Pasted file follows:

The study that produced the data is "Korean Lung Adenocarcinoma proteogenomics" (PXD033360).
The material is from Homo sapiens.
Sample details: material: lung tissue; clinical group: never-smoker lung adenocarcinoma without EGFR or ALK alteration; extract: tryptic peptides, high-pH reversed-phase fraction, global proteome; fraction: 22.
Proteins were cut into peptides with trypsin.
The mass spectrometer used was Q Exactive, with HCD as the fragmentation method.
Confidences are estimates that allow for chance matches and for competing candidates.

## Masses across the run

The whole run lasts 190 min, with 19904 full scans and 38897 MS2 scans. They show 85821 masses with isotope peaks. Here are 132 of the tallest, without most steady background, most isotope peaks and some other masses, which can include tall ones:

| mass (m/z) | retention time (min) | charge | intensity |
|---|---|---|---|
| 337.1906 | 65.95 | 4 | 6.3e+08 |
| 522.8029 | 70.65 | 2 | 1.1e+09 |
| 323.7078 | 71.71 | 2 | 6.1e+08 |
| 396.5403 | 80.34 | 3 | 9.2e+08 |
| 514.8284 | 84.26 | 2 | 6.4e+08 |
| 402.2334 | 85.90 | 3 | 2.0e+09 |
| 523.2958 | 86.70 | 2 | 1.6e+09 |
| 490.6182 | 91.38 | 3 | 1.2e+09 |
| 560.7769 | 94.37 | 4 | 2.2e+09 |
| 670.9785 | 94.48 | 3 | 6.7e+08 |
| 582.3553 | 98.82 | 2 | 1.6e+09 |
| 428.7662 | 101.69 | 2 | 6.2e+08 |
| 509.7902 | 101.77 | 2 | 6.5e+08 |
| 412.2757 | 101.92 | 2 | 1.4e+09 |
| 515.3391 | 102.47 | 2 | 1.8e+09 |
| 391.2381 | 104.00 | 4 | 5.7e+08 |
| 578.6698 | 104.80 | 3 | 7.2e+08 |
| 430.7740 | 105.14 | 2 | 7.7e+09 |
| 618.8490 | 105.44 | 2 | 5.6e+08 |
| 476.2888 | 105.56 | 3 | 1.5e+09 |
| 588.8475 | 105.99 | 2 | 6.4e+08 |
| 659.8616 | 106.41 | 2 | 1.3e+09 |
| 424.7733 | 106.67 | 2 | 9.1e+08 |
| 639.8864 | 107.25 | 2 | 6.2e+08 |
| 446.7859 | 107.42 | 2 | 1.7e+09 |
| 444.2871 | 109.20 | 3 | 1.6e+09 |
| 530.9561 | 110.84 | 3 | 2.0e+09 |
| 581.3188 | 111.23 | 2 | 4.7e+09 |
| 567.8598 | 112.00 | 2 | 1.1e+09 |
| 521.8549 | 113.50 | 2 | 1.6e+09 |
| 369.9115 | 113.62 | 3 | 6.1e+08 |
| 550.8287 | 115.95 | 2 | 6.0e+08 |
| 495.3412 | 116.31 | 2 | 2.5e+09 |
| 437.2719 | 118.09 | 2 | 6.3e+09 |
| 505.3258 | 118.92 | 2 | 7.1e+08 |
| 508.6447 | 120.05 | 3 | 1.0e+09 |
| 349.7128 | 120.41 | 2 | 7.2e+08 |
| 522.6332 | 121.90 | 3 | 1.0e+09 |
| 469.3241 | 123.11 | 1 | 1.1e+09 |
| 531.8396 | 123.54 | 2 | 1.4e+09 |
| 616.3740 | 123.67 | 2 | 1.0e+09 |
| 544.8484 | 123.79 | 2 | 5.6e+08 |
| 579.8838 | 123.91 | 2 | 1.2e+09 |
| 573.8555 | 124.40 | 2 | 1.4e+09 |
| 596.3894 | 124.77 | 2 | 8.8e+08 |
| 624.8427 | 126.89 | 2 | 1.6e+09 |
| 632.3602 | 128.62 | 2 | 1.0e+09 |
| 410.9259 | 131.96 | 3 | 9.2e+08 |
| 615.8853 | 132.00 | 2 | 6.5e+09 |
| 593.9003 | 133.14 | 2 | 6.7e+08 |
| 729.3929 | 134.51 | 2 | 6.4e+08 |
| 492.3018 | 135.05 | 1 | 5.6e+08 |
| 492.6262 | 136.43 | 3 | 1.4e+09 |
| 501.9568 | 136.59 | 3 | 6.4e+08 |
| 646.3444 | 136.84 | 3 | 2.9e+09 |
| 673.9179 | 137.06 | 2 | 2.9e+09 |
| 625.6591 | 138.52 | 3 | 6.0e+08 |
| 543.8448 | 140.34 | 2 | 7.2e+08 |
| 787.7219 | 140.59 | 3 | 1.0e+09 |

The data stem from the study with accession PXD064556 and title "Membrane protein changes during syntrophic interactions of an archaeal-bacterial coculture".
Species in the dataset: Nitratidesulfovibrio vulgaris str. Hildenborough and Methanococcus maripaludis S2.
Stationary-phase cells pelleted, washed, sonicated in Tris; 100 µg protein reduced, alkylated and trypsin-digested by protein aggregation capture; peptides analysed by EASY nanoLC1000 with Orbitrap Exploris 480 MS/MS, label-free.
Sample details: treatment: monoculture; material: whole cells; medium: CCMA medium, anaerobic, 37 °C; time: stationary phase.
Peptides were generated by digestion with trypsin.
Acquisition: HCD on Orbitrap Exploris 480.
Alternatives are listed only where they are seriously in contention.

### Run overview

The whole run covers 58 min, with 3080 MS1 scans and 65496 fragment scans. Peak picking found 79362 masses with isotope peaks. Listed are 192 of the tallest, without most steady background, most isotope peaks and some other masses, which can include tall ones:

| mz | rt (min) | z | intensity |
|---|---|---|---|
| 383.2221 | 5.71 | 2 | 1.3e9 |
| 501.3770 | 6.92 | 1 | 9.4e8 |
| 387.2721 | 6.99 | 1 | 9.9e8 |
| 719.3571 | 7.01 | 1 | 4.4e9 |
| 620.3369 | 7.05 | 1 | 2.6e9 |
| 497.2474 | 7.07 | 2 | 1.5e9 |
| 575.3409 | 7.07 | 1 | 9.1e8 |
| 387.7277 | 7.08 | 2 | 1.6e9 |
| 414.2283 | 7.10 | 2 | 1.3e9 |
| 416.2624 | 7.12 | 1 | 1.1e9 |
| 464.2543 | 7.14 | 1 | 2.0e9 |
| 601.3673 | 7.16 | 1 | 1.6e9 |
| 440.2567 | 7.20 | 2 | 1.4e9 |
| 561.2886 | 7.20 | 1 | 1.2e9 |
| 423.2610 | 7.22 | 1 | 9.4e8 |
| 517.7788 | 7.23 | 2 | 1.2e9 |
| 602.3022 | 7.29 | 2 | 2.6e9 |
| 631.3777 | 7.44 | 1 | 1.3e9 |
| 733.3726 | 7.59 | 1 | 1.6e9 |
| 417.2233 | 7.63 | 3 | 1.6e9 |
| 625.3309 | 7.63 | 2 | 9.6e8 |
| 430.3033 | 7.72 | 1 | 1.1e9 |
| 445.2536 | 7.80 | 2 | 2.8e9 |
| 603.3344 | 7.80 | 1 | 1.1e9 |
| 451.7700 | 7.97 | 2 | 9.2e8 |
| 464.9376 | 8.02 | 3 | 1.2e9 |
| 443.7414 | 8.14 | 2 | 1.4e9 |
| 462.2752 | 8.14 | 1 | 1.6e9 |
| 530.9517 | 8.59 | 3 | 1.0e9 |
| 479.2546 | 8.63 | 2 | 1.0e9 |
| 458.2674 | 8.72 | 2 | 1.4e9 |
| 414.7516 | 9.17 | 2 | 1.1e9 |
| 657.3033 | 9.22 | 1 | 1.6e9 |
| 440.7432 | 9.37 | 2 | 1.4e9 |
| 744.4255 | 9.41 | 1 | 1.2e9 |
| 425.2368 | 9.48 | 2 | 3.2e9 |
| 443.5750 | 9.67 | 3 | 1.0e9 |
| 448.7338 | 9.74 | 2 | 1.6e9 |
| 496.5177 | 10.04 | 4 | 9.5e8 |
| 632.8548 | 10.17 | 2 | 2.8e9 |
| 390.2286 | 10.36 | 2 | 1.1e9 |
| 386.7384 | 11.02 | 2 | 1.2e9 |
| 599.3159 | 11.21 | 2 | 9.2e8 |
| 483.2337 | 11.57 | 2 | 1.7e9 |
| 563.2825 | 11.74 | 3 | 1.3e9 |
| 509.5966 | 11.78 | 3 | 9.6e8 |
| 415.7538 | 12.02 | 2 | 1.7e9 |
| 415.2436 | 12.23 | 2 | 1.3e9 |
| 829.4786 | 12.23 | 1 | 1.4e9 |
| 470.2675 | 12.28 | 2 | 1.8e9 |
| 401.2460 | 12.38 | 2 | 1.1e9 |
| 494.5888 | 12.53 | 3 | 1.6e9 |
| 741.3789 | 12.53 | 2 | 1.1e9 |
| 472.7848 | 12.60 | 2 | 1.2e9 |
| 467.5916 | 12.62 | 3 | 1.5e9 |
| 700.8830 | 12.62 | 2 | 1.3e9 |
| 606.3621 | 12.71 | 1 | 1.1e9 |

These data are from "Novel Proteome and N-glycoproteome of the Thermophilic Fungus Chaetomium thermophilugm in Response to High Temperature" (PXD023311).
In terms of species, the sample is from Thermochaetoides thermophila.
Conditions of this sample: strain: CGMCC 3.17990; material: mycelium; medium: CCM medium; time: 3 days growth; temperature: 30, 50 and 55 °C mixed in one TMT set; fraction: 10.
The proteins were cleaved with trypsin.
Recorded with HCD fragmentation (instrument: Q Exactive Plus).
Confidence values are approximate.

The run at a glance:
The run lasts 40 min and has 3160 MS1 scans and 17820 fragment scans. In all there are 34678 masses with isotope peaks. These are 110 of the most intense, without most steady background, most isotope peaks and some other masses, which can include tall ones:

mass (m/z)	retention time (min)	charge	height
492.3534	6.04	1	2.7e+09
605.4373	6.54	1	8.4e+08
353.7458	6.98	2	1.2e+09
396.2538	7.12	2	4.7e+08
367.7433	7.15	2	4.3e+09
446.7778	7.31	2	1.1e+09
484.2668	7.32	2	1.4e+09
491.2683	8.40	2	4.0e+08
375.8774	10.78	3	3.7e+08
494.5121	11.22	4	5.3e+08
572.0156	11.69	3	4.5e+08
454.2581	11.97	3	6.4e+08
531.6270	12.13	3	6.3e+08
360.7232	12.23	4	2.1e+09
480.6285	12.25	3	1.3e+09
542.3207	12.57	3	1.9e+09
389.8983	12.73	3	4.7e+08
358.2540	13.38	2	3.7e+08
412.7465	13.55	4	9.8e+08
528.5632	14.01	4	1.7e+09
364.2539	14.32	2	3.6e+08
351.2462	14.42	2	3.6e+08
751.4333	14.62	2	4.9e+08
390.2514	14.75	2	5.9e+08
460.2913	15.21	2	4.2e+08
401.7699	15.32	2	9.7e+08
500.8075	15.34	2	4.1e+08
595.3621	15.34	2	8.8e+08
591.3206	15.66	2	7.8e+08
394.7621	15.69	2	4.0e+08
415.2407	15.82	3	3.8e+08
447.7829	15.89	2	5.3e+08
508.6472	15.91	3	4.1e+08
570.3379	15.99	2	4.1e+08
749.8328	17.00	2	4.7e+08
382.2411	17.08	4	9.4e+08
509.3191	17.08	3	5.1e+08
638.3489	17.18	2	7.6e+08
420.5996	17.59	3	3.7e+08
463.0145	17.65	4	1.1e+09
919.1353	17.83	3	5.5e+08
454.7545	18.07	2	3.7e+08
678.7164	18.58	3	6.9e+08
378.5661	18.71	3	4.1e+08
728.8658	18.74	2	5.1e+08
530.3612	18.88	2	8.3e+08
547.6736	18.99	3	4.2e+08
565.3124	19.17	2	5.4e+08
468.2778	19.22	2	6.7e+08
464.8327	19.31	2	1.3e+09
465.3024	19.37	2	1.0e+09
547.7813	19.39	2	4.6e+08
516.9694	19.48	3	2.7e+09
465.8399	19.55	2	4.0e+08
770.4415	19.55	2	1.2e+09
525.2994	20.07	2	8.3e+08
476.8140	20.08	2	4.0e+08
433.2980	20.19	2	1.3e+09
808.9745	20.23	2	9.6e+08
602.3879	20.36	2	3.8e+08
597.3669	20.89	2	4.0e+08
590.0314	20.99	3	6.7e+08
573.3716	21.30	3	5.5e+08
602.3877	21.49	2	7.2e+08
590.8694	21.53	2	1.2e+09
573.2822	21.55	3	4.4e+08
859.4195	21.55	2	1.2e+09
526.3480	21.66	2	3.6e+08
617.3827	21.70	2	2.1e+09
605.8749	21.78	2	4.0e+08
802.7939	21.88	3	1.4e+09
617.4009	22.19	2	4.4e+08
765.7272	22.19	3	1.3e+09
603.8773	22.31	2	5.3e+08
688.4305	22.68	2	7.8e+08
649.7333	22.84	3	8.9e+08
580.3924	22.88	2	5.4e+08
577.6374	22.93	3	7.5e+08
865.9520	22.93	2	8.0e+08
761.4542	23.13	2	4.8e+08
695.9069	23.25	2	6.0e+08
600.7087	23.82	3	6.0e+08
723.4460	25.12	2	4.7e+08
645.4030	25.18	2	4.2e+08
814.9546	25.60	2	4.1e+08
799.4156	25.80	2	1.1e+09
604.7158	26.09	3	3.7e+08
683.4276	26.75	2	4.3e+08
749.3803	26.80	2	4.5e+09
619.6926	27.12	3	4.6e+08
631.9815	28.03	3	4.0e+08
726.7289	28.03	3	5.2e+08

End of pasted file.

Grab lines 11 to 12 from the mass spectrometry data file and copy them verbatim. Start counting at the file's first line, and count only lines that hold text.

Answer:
| 337.1906 | 65.95 | 4 | 6.3e+08 |
| 522.8029 | 70.65 | 2 | 1.1e+09 |